Like Steven, I’ver never found this anything but clear as a plate glass window, so I’m a bit dumbfounded. Still the examples he gives worked through it, extraordinarily well, and as sometimes happens, maybe they understand it better for not seeing immediately the point.

He then proceeds to comment on an article in The New Republic, entitled “What If Stalin Had Computers?” What his point is that it is simply the old socialist saw that communism merely needed more time, as if a few more generations of misery would have made it work, violates another thing. Name one thing that Stalin’s Soviet union invented or developed from scratch. Can’t think of one myself, everything they had, somebody in the west, mostly Britain or America developed. So, Stalin having computers is simply a fantasy, that would have never happened in a millennium without the west. But, in truth, communism, or socialism, can never work, because people will always act in their own rational self-interest. And if you attempt to force it, they will simply pretend to work, and lie.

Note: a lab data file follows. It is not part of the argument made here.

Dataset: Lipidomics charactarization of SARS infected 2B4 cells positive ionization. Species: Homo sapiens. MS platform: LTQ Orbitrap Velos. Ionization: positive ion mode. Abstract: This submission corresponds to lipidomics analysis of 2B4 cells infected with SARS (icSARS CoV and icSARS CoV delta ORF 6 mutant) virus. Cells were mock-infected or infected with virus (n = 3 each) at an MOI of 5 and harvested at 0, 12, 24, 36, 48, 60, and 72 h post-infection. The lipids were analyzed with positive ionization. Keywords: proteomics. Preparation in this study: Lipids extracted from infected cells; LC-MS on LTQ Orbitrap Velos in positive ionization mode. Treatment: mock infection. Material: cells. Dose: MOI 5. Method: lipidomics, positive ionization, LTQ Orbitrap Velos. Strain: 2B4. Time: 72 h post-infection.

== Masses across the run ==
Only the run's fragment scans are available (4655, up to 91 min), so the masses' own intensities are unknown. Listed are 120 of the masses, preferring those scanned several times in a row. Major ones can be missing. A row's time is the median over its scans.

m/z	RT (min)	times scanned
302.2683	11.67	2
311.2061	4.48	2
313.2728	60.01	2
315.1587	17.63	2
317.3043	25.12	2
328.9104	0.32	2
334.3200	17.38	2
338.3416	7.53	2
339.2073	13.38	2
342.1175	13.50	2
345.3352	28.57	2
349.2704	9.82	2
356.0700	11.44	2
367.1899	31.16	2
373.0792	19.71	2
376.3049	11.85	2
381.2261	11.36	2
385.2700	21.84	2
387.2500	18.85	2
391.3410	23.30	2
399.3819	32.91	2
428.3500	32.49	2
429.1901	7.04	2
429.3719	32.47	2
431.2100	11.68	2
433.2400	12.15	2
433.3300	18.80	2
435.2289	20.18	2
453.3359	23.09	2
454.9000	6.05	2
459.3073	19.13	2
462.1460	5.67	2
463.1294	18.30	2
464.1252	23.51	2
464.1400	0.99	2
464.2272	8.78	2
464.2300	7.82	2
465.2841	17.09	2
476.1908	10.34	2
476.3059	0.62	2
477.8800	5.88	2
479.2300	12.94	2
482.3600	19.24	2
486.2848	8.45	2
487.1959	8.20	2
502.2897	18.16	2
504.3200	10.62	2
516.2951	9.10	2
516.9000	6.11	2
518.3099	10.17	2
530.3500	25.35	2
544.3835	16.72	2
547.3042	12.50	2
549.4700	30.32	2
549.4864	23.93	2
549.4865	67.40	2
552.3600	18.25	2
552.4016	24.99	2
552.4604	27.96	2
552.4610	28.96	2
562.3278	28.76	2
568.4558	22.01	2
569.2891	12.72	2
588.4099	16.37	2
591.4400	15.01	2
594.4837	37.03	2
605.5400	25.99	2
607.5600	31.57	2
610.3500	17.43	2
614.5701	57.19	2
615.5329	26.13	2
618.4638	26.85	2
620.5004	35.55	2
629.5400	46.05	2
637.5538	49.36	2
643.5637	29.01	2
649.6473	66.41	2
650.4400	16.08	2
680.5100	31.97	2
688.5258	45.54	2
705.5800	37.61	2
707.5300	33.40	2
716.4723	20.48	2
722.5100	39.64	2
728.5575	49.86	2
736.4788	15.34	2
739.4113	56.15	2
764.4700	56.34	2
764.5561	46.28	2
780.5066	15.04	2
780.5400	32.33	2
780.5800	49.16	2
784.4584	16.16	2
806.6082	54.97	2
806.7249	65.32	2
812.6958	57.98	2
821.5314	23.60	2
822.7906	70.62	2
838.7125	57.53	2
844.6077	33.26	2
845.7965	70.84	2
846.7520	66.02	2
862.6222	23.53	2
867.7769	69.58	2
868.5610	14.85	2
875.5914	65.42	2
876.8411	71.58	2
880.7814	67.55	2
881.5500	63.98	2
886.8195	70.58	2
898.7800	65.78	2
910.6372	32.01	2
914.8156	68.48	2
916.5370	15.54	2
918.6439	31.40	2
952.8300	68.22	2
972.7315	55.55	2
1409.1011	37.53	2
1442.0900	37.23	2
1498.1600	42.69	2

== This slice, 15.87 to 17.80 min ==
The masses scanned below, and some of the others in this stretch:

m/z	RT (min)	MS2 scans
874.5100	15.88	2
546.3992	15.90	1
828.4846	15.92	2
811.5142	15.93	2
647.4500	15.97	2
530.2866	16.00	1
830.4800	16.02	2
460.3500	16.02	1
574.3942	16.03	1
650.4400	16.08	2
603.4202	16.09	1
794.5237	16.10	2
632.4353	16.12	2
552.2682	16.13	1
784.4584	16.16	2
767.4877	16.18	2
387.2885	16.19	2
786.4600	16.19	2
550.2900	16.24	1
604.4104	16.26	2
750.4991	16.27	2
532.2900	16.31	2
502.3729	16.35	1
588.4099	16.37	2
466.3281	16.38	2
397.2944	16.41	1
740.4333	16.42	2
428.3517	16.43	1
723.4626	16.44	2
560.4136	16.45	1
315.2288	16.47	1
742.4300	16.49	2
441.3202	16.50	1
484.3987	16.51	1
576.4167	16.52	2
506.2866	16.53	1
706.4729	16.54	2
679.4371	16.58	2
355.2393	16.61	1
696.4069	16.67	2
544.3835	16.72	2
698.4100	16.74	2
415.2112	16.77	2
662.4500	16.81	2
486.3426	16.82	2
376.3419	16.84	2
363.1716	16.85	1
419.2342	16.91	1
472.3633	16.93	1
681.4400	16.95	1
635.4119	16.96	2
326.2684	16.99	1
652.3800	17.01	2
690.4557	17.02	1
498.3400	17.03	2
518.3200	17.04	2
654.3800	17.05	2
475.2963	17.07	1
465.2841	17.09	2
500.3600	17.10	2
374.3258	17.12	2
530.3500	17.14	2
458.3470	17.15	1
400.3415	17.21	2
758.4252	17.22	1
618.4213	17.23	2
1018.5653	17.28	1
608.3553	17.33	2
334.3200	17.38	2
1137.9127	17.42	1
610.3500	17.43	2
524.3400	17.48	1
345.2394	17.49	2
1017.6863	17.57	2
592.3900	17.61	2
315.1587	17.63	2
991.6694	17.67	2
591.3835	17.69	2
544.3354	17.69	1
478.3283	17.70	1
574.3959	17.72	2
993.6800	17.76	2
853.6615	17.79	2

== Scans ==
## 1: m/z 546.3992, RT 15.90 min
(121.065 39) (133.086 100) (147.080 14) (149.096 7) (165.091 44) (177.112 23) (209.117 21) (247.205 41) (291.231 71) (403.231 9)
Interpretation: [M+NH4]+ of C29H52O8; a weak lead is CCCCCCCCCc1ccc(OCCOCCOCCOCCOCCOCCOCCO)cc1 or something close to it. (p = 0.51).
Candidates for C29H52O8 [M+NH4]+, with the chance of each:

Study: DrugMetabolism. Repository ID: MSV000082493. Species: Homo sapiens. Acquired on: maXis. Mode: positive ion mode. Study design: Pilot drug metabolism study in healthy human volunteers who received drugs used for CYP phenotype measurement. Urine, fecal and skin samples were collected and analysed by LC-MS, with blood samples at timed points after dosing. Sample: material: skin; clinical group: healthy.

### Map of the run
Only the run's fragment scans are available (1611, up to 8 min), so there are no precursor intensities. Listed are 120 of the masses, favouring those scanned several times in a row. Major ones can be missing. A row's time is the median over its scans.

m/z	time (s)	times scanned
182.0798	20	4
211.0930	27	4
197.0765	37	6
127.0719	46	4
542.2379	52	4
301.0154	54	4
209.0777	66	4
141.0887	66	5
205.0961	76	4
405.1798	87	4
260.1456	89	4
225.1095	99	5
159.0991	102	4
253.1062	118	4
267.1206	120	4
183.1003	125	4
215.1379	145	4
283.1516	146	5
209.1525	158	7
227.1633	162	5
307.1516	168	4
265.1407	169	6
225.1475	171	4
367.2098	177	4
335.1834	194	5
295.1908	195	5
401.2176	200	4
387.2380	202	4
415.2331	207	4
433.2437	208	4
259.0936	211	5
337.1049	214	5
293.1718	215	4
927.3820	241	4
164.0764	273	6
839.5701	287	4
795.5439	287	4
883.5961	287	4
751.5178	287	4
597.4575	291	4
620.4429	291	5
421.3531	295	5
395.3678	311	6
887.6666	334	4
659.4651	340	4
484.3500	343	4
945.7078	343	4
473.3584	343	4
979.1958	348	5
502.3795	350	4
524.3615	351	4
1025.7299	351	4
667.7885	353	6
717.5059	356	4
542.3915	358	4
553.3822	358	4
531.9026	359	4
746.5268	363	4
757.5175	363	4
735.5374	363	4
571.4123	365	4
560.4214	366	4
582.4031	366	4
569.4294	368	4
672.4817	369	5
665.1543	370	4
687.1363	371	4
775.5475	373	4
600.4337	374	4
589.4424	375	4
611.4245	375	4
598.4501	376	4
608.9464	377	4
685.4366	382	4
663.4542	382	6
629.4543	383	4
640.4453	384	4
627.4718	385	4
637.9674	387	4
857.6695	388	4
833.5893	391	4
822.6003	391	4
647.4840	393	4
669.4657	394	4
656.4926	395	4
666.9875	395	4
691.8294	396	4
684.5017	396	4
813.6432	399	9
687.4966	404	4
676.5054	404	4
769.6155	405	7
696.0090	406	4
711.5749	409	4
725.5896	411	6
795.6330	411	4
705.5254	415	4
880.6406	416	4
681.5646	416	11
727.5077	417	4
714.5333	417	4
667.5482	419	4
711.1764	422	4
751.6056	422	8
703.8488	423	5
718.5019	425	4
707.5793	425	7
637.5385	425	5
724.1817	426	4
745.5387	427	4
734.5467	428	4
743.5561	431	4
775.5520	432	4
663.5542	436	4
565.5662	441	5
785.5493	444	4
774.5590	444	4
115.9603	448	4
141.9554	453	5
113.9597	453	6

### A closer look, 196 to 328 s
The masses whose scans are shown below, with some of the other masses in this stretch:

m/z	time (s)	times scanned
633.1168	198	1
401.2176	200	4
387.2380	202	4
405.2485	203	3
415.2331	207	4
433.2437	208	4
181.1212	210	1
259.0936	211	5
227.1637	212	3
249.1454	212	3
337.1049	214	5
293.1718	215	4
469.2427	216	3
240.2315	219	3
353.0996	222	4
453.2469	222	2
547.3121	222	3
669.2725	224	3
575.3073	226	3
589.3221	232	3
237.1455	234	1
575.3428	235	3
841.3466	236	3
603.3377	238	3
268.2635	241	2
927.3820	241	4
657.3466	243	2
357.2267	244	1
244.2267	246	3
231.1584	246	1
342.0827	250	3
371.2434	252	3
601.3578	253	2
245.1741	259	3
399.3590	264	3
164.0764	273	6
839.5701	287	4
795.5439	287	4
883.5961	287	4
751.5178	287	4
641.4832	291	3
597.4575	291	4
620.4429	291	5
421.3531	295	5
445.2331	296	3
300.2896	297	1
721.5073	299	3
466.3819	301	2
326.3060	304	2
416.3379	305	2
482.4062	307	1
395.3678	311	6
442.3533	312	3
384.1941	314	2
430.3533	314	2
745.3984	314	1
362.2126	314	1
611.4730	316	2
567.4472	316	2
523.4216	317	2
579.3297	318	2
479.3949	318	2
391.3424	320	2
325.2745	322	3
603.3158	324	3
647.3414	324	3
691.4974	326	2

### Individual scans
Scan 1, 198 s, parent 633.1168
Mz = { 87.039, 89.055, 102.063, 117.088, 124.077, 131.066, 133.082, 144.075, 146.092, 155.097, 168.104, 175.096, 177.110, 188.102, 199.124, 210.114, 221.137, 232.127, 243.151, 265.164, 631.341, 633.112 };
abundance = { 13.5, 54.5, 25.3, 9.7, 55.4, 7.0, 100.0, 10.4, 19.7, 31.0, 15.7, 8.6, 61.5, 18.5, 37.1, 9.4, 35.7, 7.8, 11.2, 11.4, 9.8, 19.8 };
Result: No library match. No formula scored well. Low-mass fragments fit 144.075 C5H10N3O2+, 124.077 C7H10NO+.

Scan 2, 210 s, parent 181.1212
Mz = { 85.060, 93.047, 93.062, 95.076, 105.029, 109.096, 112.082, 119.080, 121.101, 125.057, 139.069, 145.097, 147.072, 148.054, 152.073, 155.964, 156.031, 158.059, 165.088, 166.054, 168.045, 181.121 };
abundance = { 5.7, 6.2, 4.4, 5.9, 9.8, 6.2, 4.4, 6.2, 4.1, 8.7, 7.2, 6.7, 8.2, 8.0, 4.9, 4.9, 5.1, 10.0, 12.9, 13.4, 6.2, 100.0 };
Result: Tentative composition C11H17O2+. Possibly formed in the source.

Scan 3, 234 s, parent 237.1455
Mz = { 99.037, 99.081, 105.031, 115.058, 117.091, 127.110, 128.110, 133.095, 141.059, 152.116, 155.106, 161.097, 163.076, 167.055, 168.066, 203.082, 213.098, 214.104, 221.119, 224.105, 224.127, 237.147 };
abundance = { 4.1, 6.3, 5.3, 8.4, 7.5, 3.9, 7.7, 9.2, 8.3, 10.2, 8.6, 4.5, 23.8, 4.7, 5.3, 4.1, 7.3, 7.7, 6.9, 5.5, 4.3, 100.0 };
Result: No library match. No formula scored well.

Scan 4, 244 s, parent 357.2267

And the real reason it makes no difference is this. Sometime, long ago, I read a quote from Sir Winston Churchill, which I can no longer find, that said roughly, “We gather all the statistics in the world, and analyze and plan things on them, and reorder national priorities and all that. But it all come down to that grubby little man, with a clipboard and a pencil, who wrote down whatever he felt like.” And that is what always kills command economies–they lie to themselves, whether they are the Soviet Union, Venezuela, or increasingly, the United States. The real reason that we didn’t forsee the downfall of the USSR was that we believed the BS given to the Politburo.

Let’s finish with Steve and how he finished his article: